HOPE THERAPY AT MOODY GARDENS
HOPE THERAPY AT MOODY GARDENS. Moody Gardens is a 140-acre complex consisting of a convention center, an animal park, a water-recreation area, an enclosed rain forest, and an IMAX theater. Hope Therapy at Moody Gardens is a special facility that provides an innovative rehabilitative treatment program for children and adults. Clients include individuals with spinal cord injuries, amputation, strokes, cerebral palsy, mental retardation, emotional disturbances, and impaired vision or hearing. Rehabilitative therapies include horseback riding, animal-assisted therapy, and horticultural therapy. For rehabilitation clients that seek employment, a vocational-education program provides training.
One of several philanthropic projects of the Moody Foundation of Galveston, Hope Arena, as it was called originally, was established after a nineteen-year-old member of the Moody family suffered serious head injuries in a 1980 automobile accident. The young Moody emerged from six months in a coma in need of extensive therapy and rehabilitation. Hope Arena was designed to provide therapeutic horseback riding ("hippotherapy") for him and for others with similar neurological impairments. Beginning in January 1986, the rehabilitative riding program served almost 300 clients in its first two years. Hippotherapy, derived from the Greek work for "horse," can stretch and strengthen damaged or atrophied muscles and, over time, improve muscle tone and flexibility. Riding can also help handicapped people improve balance, body control, and coordination. For individuals confined to wheelchairs, horseback riding allows an experience of mobility and independence that is otherwise difficult to attain. The animals of Seaside Safari provide animal-assisted therapy for clients of Hope Therapy and visit local geriatric centers, crisis centers, and hospitals. Touching and relating to an animal has been shown to provide children and elderly, emotionally disturbed, or mentally retarded individuals pleasure and psychological benefit. Horticultural therapy utilizes the five greenhouses of Moody Gardens to allow clients to nurture, raise, and harvest plants.
Clients are referred to Hope Therapy by physicians, physical or occupational therapists, other clients, and rehabilitation support groups. Most clients are from Galveston or Houston, and eighty to ninety participate in the riding program each week. Therapy is usually long-term, requiring a year or more of one or two sessions a week. Hope Therapy is accredited by the North American Riding for the Handicapped Association. The staff includes a director of therapy, certified riding instructors, speech therapists, occupational therapists, and recreational therapists. A corps of volunteers also assists with the programs. Hope Therapy is administrated by Moody Gardens and supported by grants from the Moody Foundation and other charitable foundations, private donations, fund raising events, and client fees.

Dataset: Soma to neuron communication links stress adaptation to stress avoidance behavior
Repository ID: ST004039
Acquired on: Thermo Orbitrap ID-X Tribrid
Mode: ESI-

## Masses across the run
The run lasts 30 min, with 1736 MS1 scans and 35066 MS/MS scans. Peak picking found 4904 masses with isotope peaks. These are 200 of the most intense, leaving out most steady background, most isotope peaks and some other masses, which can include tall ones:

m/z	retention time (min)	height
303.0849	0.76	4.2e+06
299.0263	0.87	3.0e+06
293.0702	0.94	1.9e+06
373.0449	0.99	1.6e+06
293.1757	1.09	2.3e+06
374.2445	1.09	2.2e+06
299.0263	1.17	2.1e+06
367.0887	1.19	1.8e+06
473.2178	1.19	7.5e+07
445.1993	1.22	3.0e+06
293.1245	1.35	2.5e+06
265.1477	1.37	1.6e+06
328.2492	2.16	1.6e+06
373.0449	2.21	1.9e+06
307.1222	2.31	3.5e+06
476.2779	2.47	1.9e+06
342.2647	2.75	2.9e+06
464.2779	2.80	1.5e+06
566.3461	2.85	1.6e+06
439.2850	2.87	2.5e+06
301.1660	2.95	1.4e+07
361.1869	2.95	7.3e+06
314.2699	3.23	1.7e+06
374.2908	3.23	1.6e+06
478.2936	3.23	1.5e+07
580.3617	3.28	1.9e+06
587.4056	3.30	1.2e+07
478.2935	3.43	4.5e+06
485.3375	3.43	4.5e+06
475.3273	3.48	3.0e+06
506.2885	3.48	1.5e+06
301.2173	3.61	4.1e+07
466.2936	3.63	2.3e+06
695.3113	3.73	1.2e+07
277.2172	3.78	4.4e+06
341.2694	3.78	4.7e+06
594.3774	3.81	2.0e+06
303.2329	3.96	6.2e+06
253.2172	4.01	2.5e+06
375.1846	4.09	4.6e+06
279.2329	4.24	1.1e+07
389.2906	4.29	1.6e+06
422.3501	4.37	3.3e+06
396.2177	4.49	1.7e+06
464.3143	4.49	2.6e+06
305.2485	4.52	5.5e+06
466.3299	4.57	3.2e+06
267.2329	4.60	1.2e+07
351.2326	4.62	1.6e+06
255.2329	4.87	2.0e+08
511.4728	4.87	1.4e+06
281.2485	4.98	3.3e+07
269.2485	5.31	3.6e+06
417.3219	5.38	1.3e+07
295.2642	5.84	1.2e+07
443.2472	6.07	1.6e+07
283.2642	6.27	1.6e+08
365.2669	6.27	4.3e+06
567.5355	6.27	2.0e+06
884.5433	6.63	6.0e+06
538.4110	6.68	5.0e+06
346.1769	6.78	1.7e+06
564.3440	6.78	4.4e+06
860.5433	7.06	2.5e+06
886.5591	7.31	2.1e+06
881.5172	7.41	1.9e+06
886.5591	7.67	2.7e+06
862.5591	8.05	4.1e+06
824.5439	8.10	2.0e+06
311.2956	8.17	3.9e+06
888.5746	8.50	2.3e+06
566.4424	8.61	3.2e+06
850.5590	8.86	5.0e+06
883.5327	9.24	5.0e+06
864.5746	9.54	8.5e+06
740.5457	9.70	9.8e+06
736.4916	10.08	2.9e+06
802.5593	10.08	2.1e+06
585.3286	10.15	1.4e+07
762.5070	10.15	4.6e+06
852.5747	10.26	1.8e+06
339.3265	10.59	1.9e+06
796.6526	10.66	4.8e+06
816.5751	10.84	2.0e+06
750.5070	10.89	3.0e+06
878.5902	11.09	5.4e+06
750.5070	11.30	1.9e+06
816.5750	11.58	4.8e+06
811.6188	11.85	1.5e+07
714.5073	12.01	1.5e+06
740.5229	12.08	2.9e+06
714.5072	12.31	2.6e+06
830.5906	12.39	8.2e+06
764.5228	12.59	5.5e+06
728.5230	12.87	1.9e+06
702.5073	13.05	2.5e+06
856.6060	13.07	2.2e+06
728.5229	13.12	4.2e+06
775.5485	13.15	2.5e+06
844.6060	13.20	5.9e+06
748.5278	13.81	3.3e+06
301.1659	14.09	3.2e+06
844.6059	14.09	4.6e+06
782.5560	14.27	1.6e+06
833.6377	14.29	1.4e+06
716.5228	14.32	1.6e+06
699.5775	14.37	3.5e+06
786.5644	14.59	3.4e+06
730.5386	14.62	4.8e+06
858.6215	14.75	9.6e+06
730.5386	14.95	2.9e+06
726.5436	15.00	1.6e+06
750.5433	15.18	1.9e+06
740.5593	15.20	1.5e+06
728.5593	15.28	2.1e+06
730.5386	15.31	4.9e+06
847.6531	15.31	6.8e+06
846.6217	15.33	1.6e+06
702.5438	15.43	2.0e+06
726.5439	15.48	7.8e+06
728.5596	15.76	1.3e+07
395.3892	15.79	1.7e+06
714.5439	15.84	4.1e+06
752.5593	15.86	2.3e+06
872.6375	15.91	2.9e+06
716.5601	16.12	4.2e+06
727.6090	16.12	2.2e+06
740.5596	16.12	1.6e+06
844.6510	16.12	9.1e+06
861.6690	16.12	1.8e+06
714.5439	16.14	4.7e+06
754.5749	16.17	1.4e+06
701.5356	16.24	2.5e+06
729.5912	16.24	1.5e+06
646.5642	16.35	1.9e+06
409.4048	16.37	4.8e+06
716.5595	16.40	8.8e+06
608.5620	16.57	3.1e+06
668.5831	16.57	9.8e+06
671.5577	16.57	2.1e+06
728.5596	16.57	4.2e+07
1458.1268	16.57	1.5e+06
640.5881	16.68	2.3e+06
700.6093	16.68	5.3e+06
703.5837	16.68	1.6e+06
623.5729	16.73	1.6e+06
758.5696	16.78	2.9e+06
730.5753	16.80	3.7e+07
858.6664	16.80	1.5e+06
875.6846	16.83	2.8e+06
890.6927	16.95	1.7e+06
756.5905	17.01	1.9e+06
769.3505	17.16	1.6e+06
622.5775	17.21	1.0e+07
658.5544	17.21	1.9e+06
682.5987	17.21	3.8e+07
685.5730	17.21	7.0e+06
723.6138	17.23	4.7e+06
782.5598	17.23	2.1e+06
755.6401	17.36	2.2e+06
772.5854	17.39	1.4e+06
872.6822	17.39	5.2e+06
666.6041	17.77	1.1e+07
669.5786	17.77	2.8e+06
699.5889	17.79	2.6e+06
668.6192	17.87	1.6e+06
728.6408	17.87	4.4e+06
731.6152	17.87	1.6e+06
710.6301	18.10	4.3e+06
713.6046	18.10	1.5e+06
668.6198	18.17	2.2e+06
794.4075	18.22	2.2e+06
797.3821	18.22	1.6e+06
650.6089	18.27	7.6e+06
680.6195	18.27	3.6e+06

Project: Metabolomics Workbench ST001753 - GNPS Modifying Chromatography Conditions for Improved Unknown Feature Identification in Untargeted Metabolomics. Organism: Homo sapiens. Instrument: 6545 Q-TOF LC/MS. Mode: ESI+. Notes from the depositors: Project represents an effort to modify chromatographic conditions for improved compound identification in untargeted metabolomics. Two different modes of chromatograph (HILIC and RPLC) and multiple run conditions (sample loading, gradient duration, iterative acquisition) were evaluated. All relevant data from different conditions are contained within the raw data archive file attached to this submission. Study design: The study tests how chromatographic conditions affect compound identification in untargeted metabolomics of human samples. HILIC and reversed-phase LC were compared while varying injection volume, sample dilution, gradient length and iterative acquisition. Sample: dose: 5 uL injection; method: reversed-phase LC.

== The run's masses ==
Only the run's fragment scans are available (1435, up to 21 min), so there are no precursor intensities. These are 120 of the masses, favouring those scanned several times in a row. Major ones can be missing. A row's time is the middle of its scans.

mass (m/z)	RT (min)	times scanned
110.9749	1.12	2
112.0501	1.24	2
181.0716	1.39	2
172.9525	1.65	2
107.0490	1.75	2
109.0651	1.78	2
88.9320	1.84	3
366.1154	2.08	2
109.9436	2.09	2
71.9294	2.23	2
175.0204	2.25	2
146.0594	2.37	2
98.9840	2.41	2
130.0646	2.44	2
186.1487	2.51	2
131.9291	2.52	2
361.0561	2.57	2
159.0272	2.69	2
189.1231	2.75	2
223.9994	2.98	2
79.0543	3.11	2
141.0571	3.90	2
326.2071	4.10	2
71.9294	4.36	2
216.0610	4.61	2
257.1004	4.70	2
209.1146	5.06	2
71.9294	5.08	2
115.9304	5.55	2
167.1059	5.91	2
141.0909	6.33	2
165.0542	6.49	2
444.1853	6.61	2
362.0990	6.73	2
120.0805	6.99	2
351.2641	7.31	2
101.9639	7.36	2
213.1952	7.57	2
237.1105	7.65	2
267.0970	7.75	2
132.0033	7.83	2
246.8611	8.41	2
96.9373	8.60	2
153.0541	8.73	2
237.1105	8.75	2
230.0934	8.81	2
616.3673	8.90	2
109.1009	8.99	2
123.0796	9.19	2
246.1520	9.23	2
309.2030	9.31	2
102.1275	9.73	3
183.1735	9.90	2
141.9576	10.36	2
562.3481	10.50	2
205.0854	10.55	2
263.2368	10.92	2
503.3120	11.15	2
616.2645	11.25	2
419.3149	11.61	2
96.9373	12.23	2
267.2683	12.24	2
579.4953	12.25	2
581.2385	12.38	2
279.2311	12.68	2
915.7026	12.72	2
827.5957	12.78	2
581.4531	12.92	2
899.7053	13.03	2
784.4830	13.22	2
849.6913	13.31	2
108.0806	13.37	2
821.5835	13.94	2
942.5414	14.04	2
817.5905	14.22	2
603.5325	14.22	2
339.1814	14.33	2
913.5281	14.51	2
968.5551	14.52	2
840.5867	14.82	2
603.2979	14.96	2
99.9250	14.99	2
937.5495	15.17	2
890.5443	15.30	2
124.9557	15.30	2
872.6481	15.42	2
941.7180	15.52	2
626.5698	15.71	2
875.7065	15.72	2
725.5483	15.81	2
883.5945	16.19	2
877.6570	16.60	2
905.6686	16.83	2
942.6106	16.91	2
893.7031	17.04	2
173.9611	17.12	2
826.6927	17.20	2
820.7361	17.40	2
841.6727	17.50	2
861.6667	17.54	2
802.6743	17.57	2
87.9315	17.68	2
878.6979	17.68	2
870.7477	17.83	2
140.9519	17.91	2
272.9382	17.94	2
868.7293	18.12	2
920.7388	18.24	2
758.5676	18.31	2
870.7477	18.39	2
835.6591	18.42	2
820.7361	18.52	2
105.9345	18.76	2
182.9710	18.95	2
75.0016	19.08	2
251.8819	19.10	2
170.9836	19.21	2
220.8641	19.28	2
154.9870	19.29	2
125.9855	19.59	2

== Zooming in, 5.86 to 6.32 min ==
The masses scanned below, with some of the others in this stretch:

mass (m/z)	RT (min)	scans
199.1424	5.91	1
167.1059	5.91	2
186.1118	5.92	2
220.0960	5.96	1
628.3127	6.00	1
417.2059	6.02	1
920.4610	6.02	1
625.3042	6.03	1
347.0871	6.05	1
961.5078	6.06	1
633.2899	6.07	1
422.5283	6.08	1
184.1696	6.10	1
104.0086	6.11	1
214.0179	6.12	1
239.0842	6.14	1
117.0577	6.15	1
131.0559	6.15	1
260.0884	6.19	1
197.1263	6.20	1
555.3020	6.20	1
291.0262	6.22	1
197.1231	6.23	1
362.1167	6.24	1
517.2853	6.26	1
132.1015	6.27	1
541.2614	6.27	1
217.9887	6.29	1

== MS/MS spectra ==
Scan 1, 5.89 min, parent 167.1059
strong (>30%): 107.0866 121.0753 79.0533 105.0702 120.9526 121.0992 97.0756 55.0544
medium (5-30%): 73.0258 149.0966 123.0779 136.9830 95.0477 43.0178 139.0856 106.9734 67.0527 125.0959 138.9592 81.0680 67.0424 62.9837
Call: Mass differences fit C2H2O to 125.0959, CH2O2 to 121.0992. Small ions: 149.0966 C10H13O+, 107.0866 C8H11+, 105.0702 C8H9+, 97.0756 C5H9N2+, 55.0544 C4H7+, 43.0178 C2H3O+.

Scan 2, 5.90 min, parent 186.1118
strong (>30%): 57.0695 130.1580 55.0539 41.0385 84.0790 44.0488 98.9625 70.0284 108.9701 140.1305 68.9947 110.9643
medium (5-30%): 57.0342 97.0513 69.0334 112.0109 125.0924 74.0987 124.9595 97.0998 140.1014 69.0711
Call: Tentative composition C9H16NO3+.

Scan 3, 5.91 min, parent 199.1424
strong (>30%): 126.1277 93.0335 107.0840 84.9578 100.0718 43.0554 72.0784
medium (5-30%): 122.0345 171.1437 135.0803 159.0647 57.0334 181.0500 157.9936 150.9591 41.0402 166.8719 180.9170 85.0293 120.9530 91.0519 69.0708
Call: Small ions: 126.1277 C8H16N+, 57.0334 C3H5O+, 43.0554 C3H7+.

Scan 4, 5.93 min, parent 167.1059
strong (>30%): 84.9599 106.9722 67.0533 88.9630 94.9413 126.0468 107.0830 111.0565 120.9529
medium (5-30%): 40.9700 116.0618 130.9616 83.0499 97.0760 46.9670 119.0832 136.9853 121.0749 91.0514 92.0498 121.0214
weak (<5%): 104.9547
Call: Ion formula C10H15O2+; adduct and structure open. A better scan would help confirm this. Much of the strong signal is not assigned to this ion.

Sam Minner, et al, "Equine Therapy for Handicapped Students," The Pointer 27 (Summer 1983).
Image Use Disclaimer
All copyrighted materials included within the Handbook of Texas Online are in accordance with Title 17 U.S.C. Section 107 related to Copyright and “Fair Use” for Non-Profit educational institutions, which permits the Texas State Historical Association (TSHA), to utilize copyrighted materials to further scholarship, education, and inform the public. The TSHA makes every effort to conform to the principles of fair use and to comply with copyright law.
For more information go to: http://www.law.cornell.edu/uscode/17/107.shtml
If you wish to use copyrighted material from this site for purposes of your own that go beyond fair use, you must obtain permission from the copyright owner.
The following, adapted from the Chicago Manual of Style, 15th edition, is the preferred citation for this article.Handbook of Texas Online, Megan Seaholm and Cheryl Ellis Vaiani, "Hope Therapy At Moody Gardens," accessed February 13, 2016, http://www.tshaonline.org/handbook/online/articles/sbh10.
Uploaded on June 15, 2010. Published by the Texas State Historical Association.
Get Texas history everyday,
with day by day
Each day's email tells a little bit more of the story of Texas and links to our collection of more than 27,000 articles